In addition to strategic operations, flew interdictory and support missions. Bombed V-weapon sites, airfields, and transportation facilities prior to the Normandy invasion in June 1944, and on D-Day attacked coastal defenses and choke points. Struck enemy positions to assist the Allied offensive at Caen and the breakthrough at Saint-Lô in July. Dropped supplies to airborne troops near Nijmegen during the airborne attack on the Netherlands in September. Bombed transportation and communications centers in the combat zone during the Battle of the Bulge, December 1944 – January 1945. Dropped supplies to troops at Wesel during the airborne assault across the Rhine in March 1945.

The group flew its last combat mission on 25 April, attacking a marshalling yard at Salzburg. It returned to Sioux Falls AAF South Dakota the US in July 1945.

After the war, the airfield was used by Royal Air Force units:[1]

The airfield was closed in 1945.[2][3]

Current use[edit]

With the end of military control, most of the airfield was reverted to farming. The eastern section, including part of the main runway and a section of perimeter track, is now Seething Airfield which is home to the Waveney Flying Group. They have built three hangars and a clubroom and the airfield is active most days of the week.

To the south of the airfield, on some of the former dispersed barrack and communal sites, several of the old living quarters and associated buildings are still in existence. Some of these buildings are in a reasonable condition, although they are derelict and overgrown.

The former control tower has been renovated and has become a memorial museum to the 448th B.G. It contains a Group Roll of Honor and various artifacts and memorabilia. It is open to the public on the first Sunday of the month May to October, but can be inspected at other times by special request.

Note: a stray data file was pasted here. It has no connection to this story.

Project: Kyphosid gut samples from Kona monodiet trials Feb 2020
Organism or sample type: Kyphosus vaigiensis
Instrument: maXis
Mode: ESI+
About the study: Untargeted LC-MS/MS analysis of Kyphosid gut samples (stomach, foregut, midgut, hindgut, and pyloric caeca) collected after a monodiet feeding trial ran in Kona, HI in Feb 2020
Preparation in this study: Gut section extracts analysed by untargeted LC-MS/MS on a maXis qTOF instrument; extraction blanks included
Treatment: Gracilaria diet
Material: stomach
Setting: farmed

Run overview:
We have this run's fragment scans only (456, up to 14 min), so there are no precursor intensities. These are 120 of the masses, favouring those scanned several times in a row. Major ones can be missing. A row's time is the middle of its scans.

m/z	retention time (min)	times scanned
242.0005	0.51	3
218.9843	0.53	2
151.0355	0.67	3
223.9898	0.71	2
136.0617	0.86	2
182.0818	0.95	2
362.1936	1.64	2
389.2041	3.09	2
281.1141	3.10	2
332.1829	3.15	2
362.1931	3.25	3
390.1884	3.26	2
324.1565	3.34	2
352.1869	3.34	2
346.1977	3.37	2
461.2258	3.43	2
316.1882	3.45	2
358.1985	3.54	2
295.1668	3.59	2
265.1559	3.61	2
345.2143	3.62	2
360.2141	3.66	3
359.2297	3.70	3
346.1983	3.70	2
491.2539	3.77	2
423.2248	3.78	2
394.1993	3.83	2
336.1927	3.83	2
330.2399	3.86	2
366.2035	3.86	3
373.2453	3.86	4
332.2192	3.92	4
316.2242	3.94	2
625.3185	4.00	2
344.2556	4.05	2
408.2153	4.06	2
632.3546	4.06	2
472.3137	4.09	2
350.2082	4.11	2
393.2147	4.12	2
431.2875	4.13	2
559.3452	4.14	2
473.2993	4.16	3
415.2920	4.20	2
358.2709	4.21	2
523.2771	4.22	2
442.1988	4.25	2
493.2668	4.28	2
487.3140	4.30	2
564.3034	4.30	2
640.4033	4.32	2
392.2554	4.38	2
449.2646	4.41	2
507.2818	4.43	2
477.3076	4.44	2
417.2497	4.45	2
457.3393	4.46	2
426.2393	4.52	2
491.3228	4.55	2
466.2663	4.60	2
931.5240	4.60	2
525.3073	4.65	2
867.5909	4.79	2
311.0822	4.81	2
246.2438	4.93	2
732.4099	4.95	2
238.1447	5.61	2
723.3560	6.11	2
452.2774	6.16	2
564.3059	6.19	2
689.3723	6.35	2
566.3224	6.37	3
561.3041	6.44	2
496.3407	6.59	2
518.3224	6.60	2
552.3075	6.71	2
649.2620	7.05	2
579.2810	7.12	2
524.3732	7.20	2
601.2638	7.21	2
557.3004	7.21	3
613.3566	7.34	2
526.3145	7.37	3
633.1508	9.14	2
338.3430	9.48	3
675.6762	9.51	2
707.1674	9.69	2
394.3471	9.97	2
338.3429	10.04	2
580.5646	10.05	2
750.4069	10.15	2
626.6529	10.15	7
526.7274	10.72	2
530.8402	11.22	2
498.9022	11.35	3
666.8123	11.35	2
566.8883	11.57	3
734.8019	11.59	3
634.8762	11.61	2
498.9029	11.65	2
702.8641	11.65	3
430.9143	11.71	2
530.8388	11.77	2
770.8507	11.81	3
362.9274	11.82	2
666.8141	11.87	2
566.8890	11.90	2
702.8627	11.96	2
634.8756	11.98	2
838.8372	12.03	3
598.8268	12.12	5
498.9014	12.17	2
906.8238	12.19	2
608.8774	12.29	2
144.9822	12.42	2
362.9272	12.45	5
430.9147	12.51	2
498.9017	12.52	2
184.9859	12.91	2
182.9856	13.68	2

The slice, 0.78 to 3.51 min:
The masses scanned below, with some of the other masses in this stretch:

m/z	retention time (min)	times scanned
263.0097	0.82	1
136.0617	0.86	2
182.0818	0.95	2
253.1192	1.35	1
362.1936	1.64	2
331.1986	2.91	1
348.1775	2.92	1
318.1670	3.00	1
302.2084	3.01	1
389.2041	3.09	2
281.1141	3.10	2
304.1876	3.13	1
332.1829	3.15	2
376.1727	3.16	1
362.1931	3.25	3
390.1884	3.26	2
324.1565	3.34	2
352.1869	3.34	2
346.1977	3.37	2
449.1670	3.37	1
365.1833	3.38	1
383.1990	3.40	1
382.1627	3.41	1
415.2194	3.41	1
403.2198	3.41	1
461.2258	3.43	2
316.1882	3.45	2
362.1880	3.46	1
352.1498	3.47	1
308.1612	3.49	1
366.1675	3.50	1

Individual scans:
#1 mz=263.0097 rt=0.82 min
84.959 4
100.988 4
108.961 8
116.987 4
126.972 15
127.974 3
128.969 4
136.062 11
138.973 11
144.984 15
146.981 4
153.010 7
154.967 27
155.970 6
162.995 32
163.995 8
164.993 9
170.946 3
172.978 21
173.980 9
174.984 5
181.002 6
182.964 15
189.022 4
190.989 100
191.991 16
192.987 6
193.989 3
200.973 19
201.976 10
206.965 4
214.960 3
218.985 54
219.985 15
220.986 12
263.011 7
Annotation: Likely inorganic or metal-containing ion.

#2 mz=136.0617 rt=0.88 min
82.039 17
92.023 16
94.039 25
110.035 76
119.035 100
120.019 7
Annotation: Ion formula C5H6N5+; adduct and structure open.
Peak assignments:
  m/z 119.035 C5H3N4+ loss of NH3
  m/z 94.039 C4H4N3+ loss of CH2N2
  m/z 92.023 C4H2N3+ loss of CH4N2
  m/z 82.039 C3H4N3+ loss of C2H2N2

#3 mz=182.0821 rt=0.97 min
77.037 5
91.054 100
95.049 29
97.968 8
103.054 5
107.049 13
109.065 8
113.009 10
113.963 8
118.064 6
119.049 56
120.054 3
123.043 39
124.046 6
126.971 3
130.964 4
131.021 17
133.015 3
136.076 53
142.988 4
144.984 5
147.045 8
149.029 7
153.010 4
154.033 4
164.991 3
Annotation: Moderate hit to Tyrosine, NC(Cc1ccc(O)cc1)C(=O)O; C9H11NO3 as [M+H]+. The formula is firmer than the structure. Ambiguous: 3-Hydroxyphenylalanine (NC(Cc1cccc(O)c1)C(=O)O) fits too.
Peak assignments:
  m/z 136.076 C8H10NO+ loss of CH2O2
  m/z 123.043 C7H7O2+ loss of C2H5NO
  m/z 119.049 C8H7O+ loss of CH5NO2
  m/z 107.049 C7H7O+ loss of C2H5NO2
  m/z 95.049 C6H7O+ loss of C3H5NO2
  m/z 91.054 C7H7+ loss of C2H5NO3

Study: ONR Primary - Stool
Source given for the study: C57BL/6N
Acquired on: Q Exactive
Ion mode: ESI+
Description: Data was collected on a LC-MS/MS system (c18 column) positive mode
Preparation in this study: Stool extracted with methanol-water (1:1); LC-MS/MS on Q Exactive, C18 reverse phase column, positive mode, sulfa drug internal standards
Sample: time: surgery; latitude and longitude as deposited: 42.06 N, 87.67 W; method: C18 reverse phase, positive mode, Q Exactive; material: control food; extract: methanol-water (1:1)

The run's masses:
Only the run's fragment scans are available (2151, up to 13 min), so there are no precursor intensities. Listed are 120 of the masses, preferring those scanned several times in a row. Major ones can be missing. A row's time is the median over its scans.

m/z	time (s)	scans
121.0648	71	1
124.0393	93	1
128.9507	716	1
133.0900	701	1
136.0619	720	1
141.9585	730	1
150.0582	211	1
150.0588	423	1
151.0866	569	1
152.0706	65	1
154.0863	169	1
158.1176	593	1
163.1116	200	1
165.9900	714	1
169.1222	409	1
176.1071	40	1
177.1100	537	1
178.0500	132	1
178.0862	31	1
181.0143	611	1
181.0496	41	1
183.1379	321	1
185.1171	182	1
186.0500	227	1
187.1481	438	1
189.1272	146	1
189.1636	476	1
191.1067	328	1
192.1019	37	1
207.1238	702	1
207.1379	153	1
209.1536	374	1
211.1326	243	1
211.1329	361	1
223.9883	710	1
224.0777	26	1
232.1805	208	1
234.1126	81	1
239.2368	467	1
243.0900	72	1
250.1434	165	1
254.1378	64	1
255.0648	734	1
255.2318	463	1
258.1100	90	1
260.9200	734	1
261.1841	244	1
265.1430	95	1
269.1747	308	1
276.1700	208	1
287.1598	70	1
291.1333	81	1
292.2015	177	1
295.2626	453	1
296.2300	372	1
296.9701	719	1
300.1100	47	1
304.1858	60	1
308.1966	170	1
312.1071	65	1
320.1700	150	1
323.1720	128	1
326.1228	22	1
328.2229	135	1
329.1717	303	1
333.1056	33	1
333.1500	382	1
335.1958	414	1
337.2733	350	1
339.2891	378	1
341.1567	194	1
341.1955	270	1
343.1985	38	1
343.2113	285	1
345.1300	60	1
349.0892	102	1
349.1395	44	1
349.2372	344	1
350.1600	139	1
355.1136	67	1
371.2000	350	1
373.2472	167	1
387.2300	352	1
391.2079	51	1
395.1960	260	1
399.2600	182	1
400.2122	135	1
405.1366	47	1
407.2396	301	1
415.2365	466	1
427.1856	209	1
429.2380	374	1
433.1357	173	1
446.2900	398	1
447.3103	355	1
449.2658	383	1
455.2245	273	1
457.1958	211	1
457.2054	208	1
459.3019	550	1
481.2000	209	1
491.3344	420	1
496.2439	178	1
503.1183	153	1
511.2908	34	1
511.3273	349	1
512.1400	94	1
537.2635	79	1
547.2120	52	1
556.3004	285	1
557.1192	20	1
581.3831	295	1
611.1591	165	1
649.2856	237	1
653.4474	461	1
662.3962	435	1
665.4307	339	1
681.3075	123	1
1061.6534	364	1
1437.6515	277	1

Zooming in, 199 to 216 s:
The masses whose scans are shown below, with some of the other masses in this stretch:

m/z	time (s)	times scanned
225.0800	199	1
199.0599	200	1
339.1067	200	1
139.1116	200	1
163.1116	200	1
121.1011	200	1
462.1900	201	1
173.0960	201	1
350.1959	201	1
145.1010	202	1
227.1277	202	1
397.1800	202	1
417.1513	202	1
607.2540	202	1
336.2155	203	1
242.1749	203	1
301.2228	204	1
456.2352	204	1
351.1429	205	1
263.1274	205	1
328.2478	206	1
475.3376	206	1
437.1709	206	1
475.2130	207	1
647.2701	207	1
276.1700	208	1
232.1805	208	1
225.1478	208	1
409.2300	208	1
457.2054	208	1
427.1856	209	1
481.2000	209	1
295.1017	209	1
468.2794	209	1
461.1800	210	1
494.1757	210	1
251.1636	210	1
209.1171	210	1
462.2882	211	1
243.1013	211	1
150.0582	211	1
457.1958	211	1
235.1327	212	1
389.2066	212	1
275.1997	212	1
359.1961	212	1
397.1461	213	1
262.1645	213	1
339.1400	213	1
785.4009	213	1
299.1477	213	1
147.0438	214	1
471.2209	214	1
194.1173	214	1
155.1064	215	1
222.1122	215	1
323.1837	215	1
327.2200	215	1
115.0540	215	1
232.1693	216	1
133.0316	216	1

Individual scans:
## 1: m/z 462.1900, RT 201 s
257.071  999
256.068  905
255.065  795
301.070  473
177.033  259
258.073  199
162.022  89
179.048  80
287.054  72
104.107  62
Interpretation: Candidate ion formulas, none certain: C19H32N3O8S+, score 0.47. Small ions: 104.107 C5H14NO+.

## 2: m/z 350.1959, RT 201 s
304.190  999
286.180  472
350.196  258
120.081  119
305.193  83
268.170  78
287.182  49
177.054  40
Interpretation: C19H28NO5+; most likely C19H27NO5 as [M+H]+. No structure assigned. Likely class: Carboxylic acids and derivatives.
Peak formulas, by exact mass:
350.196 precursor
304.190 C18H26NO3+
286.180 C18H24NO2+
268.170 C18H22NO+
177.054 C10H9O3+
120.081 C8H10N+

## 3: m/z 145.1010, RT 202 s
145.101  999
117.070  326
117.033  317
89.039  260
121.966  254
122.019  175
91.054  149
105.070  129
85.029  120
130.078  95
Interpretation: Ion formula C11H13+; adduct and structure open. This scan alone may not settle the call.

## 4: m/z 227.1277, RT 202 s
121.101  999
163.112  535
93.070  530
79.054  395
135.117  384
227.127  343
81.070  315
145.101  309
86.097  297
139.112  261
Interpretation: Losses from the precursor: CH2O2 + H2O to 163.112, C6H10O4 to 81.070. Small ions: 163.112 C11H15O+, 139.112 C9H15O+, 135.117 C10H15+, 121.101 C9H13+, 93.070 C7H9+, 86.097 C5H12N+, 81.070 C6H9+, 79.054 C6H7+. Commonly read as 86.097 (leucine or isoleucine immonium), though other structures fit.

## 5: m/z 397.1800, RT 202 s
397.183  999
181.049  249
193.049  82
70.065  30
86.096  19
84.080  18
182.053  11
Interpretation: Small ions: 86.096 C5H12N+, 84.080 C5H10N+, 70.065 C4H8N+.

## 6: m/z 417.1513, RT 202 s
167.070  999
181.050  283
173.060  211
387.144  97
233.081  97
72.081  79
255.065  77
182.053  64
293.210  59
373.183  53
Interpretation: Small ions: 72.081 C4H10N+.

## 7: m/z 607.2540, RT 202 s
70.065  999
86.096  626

In front of the control tower, dedicated during a veterans' reunion in 1990, stands a memorial to the men of the 448th B.G. who were missing or killed in action during service at Seething.

Two other memorials were dedicated during a veterans' reunion in 1984. One is on the airfield itself near the Waveney F.G. club-house and consists of an engraved stone plaque and rose garden; another similar plaque is in the churchyard of Seething Parish Church, which is a mile or so north of the airfield. The "Stars and Stripes" hang in the church itself while an oak sapling has been planted near the village hall to commemorate the Group's close association with the village.

See also[edit]


Public Domain This article incorporates public domain material from the Air Force Historical Research Agency


  1. ^ "Seething". Airfields of Britain Conservation Trust. Retrieved 12 April 2020.
  2. ^ Maurer 1980, p. 00.
  3. ^ Freeman 2001, p. 00.


External links[edit]